Now, here's how I think we can look at Jesus, and how WL's "economy" metric placed the equivalent of RCC statuary in our path. And I want to use the first few chapters of Psalms.

Psalm 1: blessed is the man who keeps the law, who obeys, who walks rightly. This is Jesus Himself.

Psalm 2: the inauguration of the King, the Son of God. This also is Jesus, the Obedient Son, who is now King of Kings and Lord of Lords. Hear Him, and live ("Kiss the Son lest you perish in the way" [2:12, etc]).

Psalm 3: Rebellion. "I lay Me down and slept/I awaked, for the LORD sustained Me." The cave, the pit, the snare, the deep water enclose Him but can't contain Him; this narrative continues unabated throughout the psalms. Again, in John's gospel: "I have the power to lay My life down, and to take it up again."

Psalm 6: Judgment. "Get away from Me, you evildoers!" (v.8). See also Psa 119:115, 139:15. For fulfillment see e.g. Matt 7:23, 25:41; also Jesus' rebuke to Peter in Matt 16:23, and rejection of Satan in the wilderness temptation.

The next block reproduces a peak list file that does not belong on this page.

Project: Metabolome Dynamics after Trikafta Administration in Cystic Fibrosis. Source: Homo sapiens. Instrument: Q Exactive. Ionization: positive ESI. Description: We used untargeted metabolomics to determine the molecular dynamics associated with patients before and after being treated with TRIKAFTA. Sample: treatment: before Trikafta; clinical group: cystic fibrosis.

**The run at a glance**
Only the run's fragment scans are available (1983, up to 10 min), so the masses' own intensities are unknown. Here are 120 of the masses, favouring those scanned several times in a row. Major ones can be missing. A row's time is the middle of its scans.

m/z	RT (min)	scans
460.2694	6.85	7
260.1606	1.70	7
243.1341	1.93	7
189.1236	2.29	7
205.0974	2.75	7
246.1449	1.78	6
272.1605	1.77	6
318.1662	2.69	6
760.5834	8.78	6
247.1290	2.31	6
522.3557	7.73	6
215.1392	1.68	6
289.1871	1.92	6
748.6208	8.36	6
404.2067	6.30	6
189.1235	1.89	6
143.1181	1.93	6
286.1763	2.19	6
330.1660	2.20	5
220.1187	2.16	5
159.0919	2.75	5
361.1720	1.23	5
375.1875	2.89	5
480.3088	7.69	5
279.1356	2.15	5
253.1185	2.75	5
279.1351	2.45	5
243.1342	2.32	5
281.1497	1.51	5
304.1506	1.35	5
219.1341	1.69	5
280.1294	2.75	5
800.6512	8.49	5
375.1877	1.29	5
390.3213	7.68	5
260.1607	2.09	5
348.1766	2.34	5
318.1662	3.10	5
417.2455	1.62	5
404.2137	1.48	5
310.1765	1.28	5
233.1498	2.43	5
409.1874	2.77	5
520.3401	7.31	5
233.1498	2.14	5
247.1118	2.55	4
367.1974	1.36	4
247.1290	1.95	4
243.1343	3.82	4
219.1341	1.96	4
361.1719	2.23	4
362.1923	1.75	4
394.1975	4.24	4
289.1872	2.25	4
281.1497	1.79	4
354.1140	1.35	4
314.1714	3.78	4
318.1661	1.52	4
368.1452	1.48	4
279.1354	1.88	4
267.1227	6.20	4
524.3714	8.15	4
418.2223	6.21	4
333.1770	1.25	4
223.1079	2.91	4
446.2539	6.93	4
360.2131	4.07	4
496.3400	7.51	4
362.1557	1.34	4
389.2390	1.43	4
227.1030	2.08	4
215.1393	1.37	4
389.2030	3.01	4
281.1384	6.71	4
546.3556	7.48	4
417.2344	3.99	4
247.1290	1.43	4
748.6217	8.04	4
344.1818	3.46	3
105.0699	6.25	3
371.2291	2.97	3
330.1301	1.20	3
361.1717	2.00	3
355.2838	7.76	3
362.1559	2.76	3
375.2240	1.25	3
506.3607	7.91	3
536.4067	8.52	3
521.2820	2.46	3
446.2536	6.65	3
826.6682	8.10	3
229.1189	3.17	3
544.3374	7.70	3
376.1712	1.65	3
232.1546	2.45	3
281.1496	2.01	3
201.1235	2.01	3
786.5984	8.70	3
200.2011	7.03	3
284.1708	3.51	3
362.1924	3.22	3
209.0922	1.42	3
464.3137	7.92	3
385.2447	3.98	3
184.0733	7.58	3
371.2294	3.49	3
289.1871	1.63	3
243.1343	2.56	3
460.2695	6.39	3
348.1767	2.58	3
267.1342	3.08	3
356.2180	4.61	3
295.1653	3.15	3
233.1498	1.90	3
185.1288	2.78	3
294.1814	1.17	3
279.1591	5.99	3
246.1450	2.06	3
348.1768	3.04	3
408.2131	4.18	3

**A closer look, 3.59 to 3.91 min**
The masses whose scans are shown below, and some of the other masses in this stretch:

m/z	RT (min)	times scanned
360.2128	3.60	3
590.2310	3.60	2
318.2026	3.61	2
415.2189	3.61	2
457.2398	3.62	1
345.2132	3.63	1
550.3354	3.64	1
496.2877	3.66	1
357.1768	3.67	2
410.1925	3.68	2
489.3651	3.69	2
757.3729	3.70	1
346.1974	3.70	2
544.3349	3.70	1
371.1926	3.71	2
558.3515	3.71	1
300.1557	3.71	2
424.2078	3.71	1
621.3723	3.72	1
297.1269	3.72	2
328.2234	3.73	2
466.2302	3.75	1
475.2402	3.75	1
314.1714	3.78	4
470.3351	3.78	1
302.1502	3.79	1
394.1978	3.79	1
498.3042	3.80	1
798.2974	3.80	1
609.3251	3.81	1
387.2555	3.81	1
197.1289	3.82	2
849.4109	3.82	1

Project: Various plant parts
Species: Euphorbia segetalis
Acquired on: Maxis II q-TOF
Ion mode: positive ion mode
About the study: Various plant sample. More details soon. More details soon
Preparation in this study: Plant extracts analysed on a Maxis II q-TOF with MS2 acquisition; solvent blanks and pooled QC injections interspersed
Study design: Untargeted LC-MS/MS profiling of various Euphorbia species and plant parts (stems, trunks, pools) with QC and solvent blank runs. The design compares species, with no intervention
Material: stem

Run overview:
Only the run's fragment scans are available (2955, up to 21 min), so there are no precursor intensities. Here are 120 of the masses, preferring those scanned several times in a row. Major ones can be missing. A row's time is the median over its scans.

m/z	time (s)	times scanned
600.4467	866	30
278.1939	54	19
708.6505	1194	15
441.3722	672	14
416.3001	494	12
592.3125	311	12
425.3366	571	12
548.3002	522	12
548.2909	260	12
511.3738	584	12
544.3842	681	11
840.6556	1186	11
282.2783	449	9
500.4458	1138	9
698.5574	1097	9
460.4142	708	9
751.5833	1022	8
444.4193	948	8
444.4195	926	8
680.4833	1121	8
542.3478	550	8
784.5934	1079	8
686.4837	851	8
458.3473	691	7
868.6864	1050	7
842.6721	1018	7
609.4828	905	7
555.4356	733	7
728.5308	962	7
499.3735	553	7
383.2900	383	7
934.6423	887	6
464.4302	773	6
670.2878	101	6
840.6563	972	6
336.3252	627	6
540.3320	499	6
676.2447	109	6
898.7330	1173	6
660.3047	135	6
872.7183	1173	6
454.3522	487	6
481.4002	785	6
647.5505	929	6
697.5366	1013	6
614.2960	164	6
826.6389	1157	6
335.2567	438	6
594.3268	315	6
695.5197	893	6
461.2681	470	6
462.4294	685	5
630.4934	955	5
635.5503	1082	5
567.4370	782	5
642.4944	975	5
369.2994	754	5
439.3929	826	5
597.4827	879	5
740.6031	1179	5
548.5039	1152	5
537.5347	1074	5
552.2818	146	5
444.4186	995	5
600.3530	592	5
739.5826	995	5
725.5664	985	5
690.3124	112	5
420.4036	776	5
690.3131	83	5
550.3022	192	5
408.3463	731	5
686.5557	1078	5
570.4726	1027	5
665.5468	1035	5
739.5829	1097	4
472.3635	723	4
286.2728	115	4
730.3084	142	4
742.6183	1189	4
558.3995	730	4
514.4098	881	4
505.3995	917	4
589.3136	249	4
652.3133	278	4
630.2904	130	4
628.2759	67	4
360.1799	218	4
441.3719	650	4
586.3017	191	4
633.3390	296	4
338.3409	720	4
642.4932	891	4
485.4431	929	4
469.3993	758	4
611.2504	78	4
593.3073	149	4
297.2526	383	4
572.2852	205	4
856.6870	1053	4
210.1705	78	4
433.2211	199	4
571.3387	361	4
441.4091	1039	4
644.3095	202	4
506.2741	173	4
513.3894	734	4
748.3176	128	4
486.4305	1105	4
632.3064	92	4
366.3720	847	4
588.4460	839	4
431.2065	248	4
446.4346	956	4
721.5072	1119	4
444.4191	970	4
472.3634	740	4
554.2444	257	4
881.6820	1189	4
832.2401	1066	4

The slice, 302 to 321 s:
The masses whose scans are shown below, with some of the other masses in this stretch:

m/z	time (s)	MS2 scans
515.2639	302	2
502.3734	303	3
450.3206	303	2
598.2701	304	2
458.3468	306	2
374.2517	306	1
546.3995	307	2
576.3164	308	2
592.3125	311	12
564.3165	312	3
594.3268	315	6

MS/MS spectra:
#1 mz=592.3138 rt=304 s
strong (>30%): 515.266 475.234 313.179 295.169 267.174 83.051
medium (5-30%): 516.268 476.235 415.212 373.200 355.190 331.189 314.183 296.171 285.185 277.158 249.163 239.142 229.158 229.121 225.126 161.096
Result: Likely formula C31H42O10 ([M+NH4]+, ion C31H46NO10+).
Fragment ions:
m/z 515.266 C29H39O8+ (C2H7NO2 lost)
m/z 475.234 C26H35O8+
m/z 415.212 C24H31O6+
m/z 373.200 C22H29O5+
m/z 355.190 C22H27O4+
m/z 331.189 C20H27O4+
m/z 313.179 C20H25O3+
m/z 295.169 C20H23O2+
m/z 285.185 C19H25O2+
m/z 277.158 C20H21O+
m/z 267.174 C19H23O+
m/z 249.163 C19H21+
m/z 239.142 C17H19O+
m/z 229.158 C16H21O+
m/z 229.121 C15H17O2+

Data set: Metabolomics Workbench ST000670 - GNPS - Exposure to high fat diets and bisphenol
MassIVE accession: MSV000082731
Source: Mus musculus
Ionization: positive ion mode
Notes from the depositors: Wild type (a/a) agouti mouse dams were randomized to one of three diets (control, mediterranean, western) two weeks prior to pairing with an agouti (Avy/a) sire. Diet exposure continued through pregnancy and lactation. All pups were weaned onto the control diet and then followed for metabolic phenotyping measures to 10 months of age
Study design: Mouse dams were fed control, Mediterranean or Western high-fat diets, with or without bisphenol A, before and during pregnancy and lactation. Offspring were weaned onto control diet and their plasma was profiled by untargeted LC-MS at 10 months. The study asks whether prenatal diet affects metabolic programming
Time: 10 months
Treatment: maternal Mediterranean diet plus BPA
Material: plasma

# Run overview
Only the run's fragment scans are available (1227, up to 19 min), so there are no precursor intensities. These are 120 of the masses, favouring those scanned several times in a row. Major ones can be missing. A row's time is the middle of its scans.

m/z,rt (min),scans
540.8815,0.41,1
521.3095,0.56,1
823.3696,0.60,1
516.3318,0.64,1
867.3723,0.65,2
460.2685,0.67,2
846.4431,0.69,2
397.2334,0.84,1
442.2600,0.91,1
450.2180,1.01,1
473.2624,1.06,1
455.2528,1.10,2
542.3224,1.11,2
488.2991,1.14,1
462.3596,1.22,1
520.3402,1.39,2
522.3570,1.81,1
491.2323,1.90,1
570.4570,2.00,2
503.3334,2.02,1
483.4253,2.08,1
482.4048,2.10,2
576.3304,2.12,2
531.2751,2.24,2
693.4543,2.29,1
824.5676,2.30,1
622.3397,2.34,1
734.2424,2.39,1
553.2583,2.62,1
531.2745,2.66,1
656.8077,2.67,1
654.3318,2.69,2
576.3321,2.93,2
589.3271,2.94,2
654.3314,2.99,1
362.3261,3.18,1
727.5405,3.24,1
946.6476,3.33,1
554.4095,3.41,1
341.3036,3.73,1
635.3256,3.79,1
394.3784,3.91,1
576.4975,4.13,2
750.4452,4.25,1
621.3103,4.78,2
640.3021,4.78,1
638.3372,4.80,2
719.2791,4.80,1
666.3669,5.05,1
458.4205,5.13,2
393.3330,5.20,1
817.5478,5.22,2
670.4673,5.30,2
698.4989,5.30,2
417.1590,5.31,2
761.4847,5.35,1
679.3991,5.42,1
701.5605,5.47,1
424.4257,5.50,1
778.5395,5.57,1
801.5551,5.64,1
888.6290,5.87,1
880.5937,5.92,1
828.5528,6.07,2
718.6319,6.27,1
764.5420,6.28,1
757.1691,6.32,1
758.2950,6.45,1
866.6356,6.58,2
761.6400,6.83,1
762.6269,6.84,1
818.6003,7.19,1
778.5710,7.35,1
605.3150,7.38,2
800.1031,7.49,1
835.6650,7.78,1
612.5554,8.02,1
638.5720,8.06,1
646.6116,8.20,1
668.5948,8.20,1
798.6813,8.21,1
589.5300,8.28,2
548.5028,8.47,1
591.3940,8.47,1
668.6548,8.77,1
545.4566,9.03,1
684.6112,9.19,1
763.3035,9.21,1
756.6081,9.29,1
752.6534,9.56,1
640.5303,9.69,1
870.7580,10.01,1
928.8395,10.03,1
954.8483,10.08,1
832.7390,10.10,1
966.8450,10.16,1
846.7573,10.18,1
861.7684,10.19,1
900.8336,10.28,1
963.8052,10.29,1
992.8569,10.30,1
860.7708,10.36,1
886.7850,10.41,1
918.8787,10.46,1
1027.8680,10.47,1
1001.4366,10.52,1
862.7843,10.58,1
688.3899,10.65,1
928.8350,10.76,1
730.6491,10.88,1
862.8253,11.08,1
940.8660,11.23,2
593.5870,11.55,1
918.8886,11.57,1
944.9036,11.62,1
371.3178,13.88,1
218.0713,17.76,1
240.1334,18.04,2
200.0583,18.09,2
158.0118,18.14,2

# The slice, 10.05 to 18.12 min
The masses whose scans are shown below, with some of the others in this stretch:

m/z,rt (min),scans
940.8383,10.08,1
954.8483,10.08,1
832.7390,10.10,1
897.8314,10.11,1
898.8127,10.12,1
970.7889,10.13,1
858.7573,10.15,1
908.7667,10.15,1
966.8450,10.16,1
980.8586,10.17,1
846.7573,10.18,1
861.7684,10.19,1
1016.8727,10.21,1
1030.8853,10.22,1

Psalm 18: Salvation. "He rescued Me because He delighted in Me" (v.19). See continual referents in NT to God's delight of Jesus (Matt 3:17, &c).

Now, WL approached the text with "God's economy" interpretive metric in hand, and rejected the "natural boasting" of the psalmist, who said God approved of him, and who claimed obedience to the law, and who said God would save him from evil and harm, even from death. WL compared this, unfavorably, to the NT "grace enjoyer" who didn't have to do anything but receive Christ. So we got two images, one of David or Asaph or some other OT (sinful) person, and one of the prototypical Christian believer. But I argue there's a hole in the middle, here: where's Jesus? WL typically only acknowledged Him where NT usage and/or strong Christian convention forced him. (With Peter's epistle, he even rejected NT citation!) Otherwise we got LSM statuary and iconography, courtesy of "God's economy".

So my advice was, and is, let your mind become saturated with the mind of Christ. Not the Christ in Lee's folk theology but the one in text of scripture.